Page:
A publication of Appalachian Voices


A publication of Appalachian Voices


The Answer is Blowin’ in the Wind

By Bill Kovarik
A famous British politician once said that Americans can always be trusted to do the right thing – that is, after we’ve tried everything else.

So how many roads do we have to go down before we start to do the right thing?

The strongest possible wind power, solar and biomass energy programs are needed. Let’s be clear about that.

Yes, there are issues surrounding wind turbine siting and the impacts on wildlife. There are issues about the release of scientific data and the lack of public research underway. And there are issues about public review of siting and licencing decisions that are very troubling. We don’t want to lower the bar on environmental regulation, by any means.

Yet, on balance, these problems are utterly dwarfed in comparison to the dirty, dangerous paths leading to more coal and nuclear energy. Far more wildlife is harmed by acid rain and mountaintop removal. Far more latitude is given the oil and coal industries in siting and permitting. Far more danger is inherent in the power of nuclear radiation to eventually end all life on earth.

Americans are demanding the expansion of renewable energy sources. They want to build a sustainable future for their children and grandchildren.

Support for renewable energy is off the charts, at 75 to 85 percent of public opinion, with Republicans often showing more support than Democrats (to the apparent surprise of Republican strategists).

Meanwhile, support for new coal and nuclear power is in the basement. Given the choice – and we, in a democracy, are supposed to have a choice – the vast majority of Americans prefer renewable energy.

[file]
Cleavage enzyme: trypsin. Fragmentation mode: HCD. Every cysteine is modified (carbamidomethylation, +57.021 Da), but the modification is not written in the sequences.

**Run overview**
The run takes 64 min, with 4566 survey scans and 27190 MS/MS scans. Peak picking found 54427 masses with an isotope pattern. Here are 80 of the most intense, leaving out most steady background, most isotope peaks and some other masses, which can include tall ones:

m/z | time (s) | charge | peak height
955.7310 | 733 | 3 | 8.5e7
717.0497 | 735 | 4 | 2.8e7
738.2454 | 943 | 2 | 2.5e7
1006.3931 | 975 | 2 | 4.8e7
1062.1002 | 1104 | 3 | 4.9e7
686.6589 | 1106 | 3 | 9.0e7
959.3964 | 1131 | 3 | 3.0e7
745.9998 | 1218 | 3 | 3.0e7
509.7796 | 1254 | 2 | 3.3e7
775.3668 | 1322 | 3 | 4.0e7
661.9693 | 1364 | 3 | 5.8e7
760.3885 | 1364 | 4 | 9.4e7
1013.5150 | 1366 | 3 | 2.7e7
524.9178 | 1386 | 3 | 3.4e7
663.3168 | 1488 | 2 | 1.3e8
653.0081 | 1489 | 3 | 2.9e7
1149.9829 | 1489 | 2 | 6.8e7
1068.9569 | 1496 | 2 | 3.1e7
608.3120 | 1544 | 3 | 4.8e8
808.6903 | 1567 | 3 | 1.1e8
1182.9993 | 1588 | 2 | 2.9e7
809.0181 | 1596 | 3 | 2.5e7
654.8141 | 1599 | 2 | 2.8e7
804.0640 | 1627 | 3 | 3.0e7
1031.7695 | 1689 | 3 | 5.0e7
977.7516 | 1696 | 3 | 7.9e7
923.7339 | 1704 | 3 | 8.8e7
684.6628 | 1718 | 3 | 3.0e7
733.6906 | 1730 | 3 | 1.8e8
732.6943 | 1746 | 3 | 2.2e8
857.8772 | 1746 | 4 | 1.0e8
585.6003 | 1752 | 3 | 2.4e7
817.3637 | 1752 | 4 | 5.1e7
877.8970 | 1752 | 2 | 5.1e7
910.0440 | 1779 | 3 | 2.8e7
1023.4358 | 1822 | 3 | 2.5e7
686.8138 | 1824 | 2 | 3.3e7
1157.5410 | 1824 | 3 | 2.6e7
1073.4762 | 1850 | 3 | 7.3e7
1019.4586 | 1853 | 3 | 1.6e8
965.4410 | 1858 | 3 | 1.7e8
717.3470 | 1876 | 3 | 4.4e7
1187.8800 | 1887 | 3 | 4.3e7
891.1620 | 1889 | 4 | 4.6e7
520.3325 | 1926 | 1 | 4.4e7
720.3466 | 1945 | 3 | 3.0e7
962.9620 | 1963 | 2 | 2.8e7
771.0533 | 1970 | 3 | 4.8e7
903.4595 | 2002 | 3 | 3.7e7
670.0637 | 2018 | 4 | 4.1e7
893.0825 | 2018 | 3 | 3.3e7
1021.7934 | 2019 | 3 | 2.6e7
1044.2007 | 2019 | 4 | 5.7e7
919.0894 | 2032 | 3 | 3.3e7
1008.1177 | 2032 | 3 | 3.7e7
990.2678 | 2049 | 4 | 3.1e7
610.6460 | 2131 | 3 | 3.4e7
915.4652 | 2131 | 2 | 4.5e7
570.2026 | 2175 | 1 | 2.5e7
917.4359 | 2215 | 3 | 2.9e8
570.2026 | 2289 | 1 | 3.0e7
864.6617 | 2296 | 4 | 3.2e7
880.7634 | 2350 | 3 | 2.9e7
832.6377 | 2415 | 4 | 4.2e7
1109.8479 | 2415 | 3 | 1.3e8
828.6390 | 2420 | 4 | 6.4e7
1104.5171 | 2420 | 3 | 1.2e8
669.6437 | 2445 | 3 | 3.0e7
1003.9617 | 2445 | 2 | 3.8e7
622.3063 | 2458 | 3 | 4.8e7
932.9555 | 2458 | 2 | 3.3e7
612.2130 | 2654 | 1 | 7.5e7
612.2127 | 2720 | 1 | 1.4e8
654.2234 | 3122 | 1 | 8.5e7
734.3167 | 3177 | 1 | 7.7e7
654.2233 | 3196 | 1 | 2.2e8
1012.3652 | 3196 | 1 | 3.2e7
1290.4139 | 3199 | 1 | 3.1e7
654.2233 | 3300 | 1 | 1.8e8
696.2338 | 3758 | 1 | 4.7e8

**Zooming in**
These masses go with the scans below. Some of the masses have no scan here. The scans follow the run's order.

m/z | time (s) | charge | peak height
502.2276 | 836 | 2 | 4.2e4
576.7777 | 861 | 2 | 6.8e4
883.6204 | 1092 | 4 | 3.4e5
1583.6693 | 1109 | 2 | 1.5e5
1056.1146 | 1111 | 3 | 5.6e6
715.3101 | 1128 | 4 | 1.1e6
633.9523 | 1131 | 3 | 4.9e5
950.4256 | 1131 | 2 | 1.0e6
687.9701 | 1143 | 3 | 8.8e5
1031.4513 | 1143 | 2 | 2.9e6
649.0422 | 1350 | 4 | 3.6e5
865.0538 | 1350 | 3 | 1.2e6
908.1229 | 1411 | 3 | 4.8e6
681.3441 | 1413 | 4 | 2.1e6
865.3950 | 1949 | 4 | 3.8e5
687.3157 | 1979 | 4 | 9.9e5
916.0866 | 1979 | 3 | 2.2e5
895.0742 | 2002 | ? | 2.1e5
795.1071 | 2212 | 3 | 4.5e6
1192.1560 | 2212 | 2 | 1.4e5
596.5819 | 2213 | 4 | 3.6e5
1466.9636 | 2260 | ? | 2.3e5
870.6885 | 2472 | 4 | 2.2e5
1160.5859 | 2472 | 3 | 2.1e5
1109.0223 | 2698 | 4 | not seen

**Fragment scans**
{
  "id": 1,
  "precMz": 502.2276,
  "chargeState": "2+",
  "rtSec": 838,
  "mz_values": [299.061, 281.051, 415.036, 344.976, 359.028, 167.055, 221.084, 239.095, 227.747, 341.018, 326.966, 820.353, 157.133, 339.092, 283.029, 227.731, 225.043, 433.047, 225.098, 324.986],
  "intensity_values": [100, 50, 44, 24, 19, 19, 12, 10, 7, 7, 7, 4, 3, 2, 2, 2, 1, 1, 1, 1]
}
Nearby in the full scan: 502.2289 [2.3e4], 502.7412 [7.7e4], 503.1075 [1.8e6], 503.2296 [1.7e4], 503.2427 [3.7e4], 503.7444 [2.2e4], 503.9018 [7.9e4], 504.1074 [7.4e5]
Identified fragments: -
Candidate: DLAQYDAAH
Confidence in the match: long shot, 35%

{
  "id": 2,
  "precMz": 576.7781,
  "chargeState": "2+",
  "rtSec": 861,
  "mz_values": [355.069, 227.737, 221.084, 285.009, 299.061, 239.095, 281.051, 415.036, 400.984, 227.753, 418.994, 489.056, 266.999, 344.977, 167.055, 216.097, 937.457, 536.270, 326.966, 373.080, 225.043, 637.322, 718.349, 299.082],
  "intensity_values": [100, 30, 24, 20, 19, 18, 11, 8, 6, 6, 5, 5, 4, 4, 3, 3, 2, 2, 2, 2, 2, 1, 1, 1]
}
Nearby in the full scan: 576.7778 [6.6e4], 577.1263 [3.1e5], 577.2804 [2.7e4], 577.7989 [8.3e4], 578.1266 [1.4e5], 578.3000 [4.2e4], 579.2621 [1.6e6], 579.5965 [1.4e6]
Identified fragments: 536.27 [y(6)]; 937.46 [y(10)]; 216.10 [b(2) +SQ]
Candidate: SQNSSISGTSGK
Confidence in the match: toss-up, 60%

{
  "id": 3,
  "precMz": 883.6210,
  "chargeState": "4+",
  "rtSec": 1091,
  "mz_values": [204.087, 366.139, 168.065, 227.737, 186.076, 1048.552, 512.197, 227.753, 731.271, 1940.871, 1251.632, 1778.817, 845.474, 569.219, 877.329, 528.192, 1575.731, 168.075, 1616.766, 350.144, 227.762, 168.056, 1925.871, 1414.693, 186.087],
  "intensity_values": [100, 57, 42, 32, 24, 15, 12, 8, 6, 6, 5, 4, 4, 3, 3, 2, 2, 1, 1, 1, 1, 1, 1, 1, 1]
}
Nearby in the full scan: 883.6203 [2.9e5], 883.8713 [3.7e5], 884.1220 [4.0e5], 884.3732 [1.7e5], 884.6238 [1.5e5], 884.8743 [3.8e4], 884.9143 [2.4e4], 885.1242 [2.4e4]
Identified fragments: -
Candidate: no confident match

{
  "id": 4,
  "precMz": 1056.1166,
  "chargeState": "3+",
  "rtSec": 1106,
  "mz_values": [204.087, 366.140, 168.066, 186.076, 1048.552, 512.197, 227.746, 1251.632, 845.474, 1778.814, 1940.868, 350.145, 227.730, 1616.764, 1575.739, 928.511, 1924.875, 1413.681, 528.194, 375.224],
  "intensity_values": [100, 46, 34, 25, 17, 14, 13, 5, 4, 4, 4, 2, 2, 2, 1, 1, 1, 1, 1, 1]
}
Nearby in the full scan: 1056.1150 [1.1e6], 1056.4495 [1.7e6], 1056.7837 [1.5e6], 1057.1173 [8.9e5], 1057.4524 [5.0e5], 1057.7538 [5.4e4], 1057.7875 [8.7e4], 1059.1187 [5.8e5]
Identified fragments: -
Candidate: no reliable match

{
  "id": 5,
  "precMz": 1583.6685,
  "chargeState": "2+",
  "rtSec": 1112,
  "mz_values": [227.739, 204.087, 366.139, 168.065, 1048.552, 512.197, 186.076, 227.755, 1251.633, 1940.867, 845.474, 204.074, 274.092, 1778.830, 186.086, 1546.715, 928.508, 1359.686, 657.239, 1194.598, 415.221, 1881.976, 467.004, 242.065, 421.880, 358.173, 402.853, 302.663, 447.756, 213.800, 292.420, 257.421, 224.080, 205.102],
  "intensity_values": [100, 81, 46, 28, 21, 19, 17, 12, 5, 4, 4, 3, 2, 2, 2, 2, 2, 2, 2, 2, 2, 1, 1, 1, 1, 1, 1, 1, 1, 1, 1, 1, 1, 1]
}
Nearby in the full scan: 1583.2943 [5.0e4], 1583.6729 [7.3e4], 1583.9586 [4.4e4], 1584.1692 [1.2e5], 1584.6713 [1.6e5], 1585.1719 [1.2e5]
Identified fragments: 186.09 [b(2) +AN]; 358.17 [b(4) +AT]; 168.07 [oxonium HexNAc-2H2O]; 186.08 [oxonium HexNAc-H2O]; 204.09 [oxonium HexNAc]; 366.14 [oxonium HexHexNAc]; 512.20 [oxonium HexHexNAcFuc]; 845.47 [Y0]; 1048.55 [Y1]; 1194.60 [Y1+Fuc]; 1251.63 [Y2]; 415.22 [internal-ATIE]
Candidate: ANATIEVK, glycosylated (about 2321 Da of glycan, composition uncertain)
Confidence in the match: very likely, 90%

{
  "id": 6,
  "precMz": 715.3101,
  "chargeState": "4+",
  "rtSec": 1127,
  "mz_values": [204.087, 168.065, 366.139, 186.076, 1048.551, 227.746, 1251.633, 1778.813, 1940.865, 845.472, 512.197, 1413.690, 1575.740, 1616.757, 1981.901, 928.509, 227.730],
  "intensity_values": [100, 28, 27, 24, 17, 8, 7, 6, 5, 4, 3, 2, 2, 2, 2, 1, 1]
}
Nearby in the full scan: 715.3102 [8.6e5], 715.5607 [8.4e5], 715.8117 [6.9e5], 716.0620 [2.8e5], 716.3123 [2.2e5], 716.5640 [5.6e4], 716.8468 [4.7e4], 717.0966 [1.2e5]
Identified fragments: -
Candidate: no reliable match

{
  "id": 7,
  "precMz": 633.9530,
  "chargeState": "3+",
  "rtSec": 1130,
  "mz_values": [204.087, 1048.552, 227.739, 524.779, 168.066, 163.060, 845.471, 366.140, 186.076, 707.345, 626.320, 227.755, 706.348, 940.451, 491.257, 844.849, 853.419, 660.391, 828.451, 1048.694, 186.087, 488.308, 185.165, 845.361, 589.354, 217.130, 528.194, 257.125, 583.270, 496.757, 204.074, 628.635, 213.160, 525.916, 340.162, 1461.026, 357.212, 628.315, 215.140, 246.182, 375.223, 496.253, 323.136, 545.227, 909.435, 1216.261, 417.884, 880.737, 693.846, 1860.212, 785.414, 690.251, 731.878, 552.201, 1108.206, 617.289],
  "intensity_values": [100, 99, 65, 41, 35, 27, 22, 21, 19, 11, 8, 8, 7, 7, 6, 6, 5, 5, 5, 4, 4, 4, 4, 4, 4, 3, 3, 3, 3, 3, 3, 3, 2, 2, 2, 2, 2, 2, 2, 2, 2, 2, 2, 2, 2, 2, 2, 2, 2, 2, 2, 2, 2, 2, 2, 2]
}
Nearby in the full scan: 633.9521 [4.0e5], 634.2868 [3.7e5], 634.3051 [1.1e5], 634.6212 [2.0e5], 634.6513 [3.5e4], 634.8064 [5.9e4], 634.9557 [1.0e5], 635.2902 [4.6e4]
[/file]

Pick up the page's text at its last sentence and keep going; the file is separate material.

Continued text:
Poll after poll has shown this so convincingly, and with so much clarity, that only a willfully ignorant person could pretend otherwise.

Speaking of which, it is fair to say that Duke, Dominion, AEP, TVA, and the other utilities have ignored conservation and renewable energy. As a result, we are not prepared for a transition to renewable energy. That that’s one reason why there are so many questions about wind power today. Research that should have been done decades ago has been sidetracked.

There are even instances where utilities are shutting down renewable energy research programs. TVA, for example, is closing the door on decades worth of biomass energy research. Scientists have already been laid off and a building is being sold. To do such a thing, at this moment in history, must rank among the most reckless and pathetically irrational acts of government we have ever witnessed.

And yet there are so many other reckless acts we hardly know where to begin. The plan to build 150 new coal fired power plants in the US is strangely out of touch with both political and environmental reality.

The fact that the Appalachian Regional Commission is assembling an energy plan that does not include renewable energy would be laughable if it were not so sad.

Worst of all, the ongoing destruction of the Appalachain mountains for a little cheap electricity (not to mention the enrichment of a few coal executives) ranks as a grotesque monument to collective failure. Nothing so precious has been sold so cheaply since Essau’s birthright.

What road will we go down? A sustainable future means our grandchildren will have a chance. And what is the alternative? Imagine a flat, blighted moonscape where the dust piles up in drifts over what was once the Appalachians.

The answer, one way or the other, is blowing in the wind.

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The Appalachian Voice is a publication of Appalachian Voices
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